December 17, 2012

Pat, I would like to buy a period please

Sometimesa book will draw you in and you race through it, regardless of sleep, work, or  life. You can't wait to finish and are saddened when the book is done. Sometimes a book is so bad you toss it aside like a used diaper.  Most books fall somewhere in the middle.

I am in the midst of James Jones' acclaimed novel "From Here to Eternity".  It is one of those books with a compelling story. Unfortunately it is easy to put down.  I put it aside at every chance. I am like a kitten when I see a shiny object. Down goes the book. While I am reading I like the story very much. I just find it hard to pick back up.

Jones is amazingly wordy. His prose is more akin to a 19th century novelist than Hemingway. The man never met a period he liked. Yet his descriptions are so good you can only admire his language skills. Here is a paragraph that epitimizes both of these positions -- amazingly wordy and descriptive:

That afternoon that Mazziolli brought the transfer letter over from Regiment, Milt Warden had been sitting at his desk, puzzling over a snapshot Karen Holmes had given him of herself that was before him lying on the papers he had been working on, his cheek sumk on the knuckles of one big fist like a small boy watching a grownup's movie he could not figure out. 
One paragraph. One sentence. I suspect Hemingway blew his brains partly in protest over the overwhelming prose in this novel. I assure you this parpagraph is not unusual. This is the flavor and style of the entire novel so far. I find myself reading each sentence in breathless anticipation of a period. One sentence I just finished was 164 words long!  Often I have to go back and re-read a pssage to get a sense of what the author was trying to impart. Frankly, it is hard work. The story is compelling, but the 12 chapters I have managed so far could have been written in half the words. Would it be the same story? I don't know.  I once read a rule of thumb said good novels make bad movies. The Burt Lancaster film version of the book is first rate.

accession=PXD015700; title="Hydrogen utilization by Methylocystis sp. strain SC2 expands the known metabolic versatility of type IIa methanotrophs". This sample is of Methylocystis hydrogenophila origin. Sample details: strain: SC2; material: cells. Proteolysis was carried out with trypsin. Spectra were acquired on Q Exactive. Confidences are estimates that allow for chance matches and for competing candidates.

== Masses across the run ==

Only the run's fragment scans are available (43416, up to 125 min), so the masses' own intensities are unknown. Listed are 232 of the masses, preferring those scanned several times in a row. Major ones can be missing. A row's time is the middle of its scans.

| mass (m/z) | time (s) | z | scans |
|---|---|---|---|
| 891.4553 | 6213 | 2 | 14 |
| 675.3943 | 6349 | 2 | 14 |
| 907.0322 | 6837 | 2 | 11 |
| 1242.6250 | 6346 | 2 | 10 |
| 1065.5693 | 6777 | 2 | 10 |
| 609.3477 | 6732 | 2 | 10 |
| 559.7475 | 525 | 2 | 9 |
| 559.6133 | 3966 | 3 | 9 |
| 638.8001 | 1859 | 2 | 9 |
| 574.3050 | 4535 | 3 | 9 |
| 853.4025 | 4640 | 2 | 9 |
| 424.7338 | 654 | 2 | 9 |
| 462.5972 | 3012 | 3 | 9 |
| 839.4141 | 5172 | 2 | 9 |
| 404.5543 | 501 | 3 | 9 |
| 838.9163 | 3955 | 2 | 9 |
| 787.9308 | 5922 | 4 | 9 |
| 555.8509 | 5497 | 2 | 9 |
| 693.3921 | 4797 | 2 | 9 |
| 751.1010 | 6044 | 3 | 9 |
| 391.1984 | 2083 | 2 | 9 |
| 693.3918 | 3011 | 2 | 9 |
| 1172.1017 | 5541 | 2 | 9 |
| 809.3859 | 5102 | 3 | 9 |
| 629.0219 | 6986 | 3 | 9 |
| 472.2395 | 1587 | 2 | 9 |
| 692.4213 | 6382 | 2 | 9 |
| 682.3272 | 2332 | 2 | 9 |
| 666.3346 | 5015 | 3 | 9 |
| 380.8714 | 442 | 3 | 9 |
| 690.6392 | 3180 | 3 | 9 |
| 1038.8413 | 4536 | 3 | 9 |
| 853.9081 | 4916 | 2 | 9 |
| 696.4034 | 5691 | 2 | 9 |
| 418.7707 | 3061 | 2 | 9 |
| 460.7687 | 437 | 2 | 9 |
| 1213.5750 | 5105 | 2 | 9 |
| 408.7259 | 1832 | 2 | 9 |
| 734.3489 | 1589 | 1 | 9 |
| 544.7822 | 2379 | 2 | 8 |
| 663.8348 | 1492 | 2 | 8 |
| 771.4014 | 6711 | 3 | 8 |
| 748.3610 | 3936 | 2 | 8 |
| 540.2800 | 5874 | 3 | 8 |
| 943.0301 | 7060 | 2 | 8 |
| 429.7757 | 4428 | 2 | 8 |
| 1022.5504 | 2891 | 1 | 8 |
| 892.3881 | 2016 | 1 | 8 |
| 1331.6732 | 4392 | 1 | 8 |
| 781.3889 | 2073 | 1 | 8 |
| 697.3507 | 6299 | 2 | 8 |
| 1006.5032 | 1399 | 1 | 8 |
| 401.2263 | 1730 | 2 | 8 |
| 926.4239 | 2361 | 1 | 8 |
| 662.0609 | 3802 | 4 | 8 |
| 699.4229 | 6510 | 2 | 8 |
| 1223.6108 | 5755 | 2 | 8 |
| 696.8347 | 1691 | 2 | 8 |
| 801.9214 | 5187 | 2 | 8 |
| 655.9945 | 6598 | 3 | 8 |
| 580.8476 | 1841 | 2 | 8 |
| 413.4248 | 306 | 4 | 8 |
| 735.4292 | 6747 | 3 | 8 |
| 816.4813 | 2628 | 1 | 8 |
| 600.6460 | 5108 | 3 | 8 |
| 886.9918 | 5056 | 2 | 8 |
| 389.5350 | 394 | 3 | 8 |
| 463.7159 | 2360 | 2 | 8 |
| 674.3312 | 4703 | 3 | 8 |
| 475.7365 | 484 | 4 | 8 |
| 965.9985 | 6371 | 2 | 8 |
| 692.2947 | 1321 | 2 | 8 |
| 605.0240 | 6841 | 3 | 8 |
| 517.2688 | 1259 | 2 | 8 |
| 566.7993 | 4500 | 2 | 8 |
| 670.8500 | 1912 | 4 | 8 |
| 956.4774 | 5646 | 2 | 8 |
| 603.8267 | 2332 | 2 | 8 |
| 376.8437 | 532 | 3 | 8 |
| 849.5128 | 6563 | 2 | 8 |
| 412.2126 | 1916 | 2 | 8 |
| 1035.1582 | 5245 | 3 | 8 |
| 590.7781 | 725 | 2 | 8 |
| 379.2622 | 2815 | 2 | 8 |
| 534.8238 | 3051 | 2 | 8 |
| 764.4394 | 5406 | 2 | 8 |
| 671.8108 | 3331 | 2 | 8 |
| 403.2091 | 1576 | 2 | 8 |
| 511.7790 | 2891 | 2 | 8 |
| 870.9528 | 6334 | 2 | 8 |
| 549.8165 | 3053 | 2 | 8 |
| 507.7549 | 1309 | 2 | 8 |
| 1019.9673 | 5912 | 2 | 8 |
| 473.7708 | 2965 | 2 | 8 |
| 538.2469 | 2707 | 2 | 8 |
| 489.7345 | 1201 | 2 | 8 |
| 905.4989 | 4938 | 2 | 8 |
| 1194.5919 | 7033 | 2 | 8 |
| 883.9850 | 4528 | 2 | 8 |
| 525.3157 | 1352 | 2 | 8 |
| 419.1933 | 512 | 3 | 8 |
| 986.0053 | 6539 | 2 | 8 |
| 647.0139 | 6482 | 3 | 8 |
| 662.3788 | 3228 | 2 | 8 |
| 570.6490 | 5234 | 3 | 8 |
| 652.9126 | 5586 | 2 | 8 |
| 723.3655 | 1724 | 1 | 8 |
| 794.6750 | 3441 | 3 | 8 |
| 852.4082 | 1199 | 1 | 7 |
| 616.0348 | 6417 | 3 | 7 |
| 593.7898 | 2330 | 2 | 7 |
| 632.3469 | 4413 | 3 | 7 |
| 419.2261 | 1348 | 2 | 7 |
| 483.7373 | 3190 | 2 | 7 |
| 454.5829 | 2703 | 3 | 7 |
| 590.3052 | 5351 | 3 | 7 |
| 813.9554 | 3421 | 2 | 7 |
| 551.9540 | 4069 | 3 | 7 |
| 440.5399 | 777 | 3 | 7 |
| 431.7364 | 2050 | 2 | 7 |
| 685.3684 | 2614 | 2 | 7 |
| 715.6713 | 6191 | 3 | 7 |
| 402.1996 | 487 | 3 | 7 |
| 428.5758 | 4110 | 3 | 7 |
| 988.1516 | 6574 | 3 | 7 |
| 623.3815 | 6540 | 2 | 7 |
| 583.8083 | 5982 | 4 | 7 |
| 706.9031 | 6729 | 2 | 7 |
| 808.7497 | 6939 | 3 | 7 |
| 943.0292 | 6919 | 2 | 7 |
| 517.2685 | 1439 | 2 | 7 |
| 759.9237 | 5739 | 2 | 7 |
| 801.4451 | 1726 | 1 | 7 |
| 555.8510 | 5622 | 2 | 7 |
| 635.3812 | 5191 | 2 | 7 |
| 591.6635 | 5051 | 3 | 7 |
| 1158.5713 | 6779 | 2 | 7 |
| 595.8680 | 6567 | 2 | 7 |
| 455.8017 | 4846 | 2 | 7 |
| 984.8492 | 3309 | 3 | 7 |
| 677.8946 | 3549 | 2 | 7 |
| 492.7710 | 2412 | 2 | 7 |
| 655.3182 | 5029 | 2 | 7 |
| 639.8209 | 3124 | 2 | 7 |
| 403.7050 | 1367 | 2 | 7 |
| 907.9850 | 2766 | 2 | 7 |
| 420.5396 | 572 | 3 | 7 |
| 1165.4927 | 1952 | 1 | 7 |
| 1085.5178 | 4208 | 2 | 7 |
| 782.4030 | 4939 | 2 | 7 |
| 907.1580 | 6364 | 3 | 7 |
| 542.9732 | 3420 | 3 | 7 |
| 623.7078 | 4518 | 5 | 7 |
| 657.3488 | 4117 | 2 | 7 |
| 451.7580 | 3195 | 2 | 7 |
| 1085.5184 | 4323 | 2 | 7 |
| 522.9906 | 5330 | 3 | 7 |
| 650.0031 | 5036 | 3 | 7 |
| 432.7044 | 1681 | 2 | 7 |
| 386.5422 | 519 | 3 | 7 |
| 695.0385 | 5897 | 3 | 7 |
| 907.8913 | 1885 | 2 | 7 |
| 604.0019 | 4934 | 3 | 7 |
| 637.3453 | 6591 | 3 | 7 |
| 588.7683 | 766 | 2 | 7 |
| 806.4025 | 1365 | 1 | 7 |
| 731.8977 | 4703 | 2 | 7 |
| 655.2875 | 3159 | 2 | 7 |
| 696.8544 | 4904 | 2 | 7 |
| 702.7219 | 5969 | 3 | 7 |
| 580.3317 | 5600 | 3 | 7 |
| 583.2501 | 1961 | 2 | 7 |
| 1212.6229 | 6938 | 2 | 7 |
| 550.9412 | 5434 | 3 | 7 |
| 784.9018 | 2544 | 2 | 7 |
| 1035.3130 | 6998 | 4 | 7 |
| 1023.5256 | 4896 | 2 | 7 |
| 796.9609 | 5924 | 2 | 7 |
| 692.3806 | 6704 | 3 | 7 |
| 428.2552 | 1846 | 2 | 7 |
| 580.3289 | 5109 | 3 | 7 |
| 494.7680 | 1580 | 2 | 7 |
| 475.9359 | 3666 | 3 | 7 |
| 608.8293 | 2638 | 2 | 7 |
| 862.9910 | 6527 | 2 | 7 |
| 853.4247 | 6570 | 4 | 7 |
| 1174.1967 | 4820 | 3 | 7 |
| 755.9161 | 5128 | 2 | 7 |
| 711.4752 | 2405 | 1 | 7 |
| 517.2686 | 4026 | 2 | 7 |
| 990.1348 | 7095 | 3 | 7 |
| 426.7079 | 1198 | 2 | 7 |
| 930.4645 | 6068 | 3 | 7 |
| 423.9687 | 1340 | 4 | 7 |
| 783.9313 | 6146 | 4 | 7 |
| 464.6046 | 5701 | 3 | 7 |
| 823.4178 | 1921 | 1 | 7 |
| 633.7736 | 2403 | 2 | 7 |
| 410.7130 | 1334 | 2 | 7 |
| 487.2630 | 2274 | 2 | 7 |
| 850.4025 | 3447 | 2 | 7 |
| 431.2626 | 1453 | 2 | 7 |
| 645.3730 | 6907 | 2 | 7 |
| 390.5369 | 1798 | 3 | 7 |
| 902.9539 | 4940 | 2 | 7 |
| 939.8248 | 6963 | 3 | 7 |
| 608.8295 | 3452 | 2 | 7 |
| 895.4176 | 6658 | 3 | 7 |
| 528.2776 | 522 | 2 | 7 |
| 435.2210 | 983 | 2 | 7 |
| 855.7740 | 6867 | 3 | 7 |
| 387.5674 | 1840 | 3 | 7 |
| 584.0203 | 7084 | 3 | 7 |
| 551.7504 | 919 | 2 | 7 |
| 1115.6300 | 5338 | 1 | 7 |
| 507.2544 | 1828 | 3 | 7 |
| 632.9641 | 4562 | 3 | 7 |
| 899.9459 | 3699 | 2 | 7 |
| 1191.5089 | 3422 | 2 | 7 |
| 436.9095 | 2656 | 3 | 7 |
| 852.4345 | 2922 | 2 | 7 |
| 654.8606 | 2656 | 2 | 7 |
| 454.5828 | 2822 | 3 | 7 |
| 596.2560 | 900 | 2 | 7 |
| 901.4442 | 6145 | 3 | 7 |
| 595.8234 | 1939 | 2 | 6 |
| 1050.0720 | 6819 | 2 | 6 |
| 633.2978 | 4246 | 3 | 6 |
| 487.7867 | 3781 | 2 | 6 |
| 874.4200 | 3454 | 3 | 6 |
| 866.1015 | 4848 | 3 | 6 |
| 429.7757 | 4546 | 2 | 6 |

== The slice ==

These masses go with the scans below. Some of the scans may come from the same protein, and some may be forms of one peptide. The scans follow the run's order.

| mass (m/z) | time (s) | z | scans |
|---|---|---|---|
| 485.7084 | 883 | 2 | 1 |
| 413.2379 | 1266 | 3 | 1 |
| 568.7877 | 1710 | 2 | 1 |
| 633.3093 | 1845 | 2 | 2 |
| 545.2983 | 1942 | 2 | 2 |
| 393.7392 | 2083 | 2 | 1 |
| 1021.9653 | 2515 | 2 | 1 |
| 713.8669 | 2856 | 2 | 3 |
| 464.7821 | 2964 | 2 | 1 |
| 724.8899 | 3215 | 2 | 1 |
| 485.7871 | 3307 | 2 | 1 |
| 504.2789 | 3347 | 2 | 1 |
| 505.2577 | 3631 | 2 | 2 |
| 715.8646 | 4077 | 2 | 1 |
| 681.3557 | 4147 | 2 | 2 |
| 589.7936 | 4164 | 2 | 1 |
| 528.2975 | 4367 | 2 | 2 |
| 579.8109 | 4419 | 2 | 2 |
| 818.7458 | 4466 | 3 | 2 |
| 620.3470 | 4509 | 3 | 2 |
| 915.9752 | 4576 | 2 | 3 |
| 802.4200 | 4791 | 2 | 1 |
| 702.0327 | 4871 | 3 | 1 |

I have lots of books waiting to be read on my handy-dandy e-reader. I determined some time ago life is too short to spend on lousy books.  Jones' novel is not there yet, but more interesting stories await. I supose if I could make it through War and Peace I can get through anything. Tolstoy took me four months in fits and strts. I have been consuming Jones for less than a week.

3 comments:

Cappy said...

In the middle of that one myself. Just past the part where Warden gets his ashes hauled for the first time.

Anonymous said...

That's too cool we are reading the same book

Joe

Jean said...

If I'm gonna be breathless when reading, I want it to be because the story pulls me through the pages. Not because my lungs are empty due to lack of punctuation.
Loved the movie. Pass on the book.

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